Thursday, July 6, 2017

Building a fern table: watching the professional in action and a follow-up on how mine's doing...

Back when I wrote about building my fern table (May 26th), I mentioned a workshop with Richie Steffen that I planned to attend at Joy Creek Nursery. That workshop finally took place last weekend, it was great fun.

Richie educated and entertained us while building a stunning fern table. I jotted down a few of his "helpful hints" which I'll share below, along with close up photos of the completed planting. Had I been thinking about this post I would have taken a photo as he began by mounding up soil on the cement slab and then arranging bits of wood around the edge. You'll just have to use your imagination.

Since this installation was built quite a distance from where it will live at the nursery, Richie's final step was to wrap it with fishing line so the staff could easily transport it. If you're building "in place" at home you don't necessarily need to do this, and once the roots of the plants all knit together it will be much more stable.

That little varigated number in the corner is Chiastophyllum oppositifolium 'Jim's Best' (or 'Jim's Pride'). Cute huh?

I love how many plants Richie managed to shove into this planting. Cramscaping at its best! I heard a few gasps as he tore and smashed roots to get the plants where he wanted them. I think I'm much harder on my plants than the average gardener. I blame it on the easy-to-abuse Agaves, they've ruined me for wimpy plants.

There was originally a piece of wood where these rocks are now. It wasn't cooperating so it got tossed aside and the rocks were built up to take its place. I see a mini-crevice garden in the making...

Richie mentioned he'll change out poor-performers as a new table settles in, if one or two of the original plants aren't cutting it. He sometimes even tucks in a tropical fern, and then lifts it before winter, or just treats it as an annual.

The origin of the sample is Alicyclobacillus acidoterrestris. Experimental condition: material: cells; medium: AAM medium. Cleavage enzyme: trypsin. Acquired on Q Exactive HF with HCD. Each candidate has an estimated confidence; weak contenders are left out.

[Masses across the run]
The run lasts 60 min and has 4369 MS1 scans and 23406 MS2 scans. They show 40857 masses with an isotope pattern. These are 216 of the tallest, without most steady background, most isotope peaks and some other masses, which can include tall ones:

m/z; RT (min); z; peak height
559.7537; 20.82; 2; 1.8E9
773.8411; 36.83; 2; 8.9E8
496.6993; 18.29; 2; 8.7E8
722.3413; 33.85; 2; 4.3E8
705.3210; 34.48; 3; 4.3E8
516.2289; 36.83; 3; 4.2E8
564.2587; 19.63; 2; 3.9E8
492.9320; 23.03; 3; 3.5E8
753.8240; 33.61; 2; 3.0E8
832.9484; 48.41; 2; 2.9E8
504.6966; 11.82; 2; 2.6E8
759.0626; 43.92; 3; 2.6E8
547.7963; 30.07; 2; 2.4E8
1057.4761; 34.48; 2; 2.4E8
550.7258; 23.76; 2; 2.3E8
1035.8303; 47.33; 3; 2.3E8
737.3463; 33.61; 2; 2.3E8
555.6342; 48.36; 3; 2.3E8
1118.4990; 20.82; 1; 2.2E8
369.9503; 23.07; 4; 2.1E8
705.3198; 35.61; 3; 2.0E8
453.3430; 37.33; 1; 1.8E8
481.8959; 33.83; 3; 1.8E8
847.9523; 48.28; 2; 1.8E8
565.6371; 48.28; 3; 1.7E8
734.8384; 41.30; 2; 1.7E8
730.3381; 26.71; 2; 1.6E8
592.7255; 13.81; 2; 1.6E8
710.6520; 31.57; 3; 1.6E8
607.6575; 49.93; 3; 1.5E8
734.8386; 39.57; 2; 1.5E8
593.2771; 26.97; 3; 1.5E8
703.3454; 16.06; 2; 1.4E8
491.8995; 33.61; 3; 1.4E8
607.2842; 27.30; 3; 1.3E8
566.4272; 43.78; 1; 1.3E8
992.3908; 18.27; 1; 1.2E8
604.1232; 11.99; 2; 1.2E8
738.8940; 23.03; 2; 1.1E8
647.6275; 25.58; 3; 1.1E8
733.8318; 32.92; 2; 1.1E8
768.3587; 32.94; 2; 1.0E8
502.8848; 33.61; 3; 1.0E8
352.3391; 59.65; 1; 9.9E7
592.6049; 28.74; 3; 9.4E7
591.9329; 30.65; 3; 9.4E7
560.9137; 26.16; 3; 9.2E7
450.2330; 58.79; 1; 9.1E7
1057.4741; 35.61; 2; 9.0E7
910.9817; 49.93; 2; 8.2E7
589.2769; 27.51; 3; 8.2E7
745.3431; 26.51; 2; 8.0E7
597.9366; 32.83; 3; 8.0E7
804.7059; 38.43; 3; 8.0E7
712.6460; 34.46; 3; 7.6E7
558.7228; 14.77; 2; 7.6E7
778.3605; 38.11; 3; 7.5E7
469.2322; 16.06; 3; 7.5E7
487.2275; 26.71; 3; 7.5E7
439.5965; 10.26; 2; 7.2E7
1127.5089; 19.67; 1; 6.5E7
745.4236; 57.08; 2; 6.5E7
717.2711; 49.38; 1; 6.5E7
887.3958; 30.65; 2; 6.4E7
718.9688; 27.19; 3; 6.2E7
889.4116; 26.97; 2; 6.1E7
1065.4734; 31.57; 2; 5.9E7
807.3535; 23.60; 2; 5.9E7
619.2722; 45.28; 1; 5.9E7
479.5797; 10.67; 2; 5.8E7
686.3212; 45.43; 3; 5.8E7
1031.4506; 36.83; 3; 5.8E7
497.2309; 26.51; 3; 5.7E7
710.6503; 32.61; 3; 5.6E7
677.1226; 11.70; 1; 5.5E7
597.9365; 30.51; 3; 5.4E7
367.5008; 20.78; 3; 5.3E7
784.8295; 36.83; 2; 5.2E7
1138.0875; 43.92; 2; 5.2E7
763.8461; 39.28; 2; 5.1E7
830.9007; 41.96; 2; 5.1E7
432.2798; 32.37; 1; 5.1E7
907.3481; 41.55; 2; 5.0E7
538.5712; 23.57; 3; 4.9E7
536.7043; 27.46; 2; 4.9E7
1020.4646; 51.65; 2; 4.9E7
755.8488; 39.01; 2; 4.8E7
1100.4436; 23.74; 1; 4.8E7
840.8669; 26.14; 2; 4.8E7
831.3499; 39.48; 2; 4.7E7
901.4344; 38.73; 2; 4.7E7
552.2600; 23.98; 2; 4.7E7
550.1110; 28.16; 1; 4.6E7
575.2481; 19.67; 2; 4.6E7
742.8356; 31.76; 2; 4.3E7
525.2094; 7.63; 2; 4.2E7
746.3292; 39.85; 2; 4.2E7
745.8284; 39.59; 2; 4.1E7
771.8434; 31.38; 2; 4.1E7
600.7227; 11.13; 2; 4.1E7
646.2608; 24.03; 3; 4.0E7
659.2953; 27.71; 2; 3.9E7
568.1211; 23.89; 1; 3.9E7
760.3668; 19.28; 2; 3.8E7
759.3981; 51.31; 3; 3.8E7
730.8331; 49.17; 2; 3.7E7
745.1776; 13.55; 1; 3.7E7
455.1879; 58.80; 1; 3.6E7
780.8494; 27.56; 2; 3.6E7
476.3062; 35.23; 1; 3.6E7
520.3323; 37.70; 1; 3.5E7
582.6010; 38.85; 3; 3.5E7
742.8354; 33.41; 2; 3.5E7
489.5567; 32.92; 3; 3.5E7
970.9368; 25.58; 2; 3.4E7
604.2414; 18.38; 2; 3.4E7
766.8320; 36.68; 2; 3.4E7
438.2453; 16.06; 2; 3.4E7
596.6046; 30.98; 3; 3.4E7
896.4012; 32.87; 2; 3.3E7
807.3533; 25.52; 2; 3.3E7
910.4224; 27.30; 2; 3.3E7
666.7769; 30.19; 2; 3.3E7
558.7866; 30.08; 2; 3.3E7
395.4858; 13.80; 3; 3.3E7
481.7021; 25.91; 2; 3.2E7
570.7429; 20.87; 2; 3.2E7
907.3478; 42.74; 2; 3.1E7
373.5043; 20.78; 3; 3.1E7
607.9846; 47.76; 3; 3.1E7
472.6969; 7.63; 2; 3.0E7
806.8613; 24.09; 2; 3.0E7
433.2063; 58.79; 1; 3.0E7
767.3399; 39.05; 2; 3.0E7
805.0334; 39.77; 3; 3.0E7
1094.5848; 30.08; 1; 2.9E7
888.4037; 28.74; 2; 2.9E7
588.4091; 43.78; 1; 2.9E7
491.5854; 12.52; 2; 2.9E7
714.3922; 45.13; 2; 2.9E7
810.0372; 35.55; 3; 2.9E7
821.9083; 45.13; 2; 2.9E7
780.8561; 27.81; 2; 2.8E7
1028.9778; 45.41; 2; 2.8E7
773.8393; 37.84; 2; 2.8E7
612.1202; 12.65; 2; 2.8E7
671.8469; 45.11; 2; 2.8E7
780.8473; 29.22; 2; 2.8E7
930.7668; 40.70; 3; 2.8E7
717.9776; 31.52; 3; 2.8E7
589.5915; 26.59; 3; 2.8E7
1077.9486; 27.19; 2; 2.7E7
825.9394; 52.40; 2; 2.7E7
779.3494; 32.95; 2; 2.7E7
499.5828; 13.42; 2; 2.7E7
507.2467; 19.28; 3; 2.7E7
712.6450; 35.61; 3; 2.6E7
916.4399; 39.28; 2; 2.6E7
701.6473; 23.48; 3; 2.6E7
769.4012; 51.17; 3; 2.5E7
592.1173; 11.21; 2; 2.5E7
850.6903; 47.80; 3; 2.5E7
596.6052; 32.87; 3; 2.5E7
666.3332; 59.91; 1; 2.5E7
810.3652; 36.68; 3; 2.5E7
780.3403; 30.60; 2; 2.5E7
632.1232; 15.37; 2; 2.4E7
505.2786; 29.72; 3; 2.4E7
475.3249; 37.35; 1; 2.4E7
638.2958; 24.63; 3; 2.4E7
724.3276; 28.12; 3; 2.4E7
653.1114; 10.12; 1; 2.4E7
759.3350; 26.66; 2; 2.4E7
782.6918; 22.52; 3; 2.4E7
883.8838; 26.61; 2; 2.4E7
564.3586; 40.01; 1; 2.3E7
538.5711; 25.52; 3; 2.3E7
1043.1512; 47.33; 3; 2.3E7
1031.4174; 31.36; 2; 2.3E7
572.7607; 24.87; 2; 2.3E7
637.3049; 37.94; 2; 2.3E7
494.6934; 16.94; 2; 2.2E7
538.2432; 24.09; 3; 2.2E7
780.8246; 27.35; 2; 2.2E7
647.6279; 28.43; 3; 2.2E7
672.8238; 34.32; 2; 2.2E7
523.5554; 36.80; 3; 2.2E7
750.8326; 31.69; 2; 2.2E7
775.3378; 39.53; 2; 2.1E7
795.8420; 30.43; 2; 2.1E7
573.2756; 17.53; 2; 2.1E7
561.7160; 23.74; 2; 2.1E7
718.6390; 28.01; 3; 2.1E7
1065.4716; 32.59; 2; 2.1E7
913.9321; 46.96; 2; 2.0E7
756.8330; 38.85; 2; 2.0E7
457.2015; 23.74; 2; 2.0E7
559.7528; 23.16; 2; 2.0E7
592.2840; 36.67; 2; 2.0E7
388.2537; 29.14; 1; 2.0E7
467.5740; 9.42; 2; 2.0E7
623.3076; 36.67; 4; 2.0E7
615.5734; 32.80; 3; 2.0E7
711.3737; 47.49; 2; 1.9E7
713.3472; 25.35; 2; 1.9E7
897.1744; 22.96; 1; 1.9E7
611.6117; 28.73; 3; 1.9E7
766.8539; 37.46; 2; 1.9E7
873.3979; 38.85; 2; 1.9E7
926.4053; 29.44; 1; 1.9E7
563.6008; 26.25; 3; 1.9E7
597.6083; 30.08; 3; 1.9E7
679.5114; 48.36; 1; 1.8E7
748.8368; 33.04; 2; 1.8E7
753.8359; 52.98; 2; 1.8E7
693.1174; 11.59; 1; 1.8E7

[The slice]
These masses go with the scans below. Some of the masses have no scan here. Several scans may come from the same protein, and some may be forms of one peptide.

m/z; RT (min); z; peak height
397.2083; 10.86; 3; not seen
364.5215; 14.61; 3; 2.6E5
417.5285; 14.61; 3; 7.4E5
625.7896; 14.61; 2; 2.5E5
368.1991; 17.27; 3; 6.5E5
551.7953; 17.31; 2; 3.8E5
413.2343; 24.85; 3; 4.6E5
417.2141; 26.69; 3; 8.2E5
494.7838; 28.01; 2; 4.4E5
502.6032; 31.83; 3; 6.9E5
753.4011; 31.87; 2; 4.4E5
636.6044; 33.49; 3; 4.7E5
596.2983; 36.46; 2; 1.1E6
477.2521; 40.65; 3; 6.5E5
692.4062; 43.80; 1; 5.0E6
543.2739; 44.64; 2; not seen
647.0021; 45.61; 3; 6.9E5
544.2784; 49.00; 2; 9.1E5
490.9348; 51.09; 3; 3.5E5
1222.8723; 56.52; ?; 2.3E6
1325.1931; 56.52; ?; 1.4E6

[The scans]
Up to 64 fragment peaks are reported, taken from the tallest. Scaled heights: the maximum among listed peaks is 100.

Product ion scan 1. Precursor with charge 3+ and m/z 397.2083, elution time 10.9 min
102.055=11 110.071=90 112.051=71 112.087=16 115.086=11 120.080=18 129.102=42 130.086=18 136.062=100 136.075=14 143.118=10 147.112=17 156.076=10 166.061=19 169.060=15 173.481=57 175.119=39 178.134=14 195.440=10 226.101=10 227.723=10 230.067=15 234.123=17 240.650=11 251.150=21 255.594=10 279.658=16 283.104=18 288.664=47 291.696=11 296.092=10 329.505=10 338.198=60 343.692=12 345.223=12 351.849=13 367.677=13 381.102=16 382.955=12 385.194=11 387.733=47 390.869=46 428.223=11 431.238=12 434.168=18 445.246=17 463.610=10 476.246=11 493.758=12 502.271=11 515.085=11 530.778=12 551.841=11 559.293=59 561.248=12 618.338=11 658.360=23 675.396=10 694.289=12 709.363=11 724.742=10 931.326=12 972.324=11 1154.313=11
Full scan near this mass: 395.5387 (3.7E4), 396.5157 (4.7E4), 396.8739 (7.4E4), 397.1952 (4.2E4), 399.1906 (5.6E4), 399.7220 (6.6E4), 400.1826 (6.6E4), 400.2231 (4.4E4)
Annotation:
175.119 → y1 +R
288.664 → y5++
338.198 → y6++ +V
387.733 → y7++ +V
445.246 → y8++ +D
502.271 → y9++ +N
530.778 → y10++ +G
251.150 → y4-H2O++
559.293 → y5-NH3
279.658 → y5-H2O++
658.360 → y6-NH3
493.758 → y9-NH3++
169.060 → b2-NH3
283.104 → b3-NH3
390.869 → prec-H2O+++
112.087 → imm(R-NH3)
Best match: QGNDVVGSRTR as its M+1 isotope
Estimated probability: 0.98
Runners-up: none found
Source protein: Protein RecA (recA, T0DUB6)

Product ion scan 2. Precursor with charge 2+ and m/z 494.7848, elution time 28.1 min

If you can't find suitable chunks of wood for your fern table Richie described a method of creating "moss logs" by rolling up soil in burlap, tying the ends, and covering the entire thing with moss. (I love this idea) He also confessed to wiring pieces of wood together, to create a sort of stump centerpiece.

A mix of evergreen and herbaceous plants will add a "seasonality" to your planting.

And tucking in spring flowering bulbs, like Crocus, will add another seasonal touch. Beware they may be a one-time wonder under these conditions.

Normally bits of moss would be tucked into any open crevices in the planting. However since he was short of moss Richie instead used small twigs covered in lichen. It's a good look...

This small Cardamine trifolia was one of the plants pulled for use in the workshop, which didn't get used. It's pretty fabulous don't you think? (note to self for future shady groundcover needs)

Here's a current look at my fern table, which was built on May 23rd.

It's withstood lots of 80 degree days, a few 90 degree days and even a couple 100+ days, and is still looking fabulous. I just hose it down when I'm watering the other plants in the area, no "special" treatment.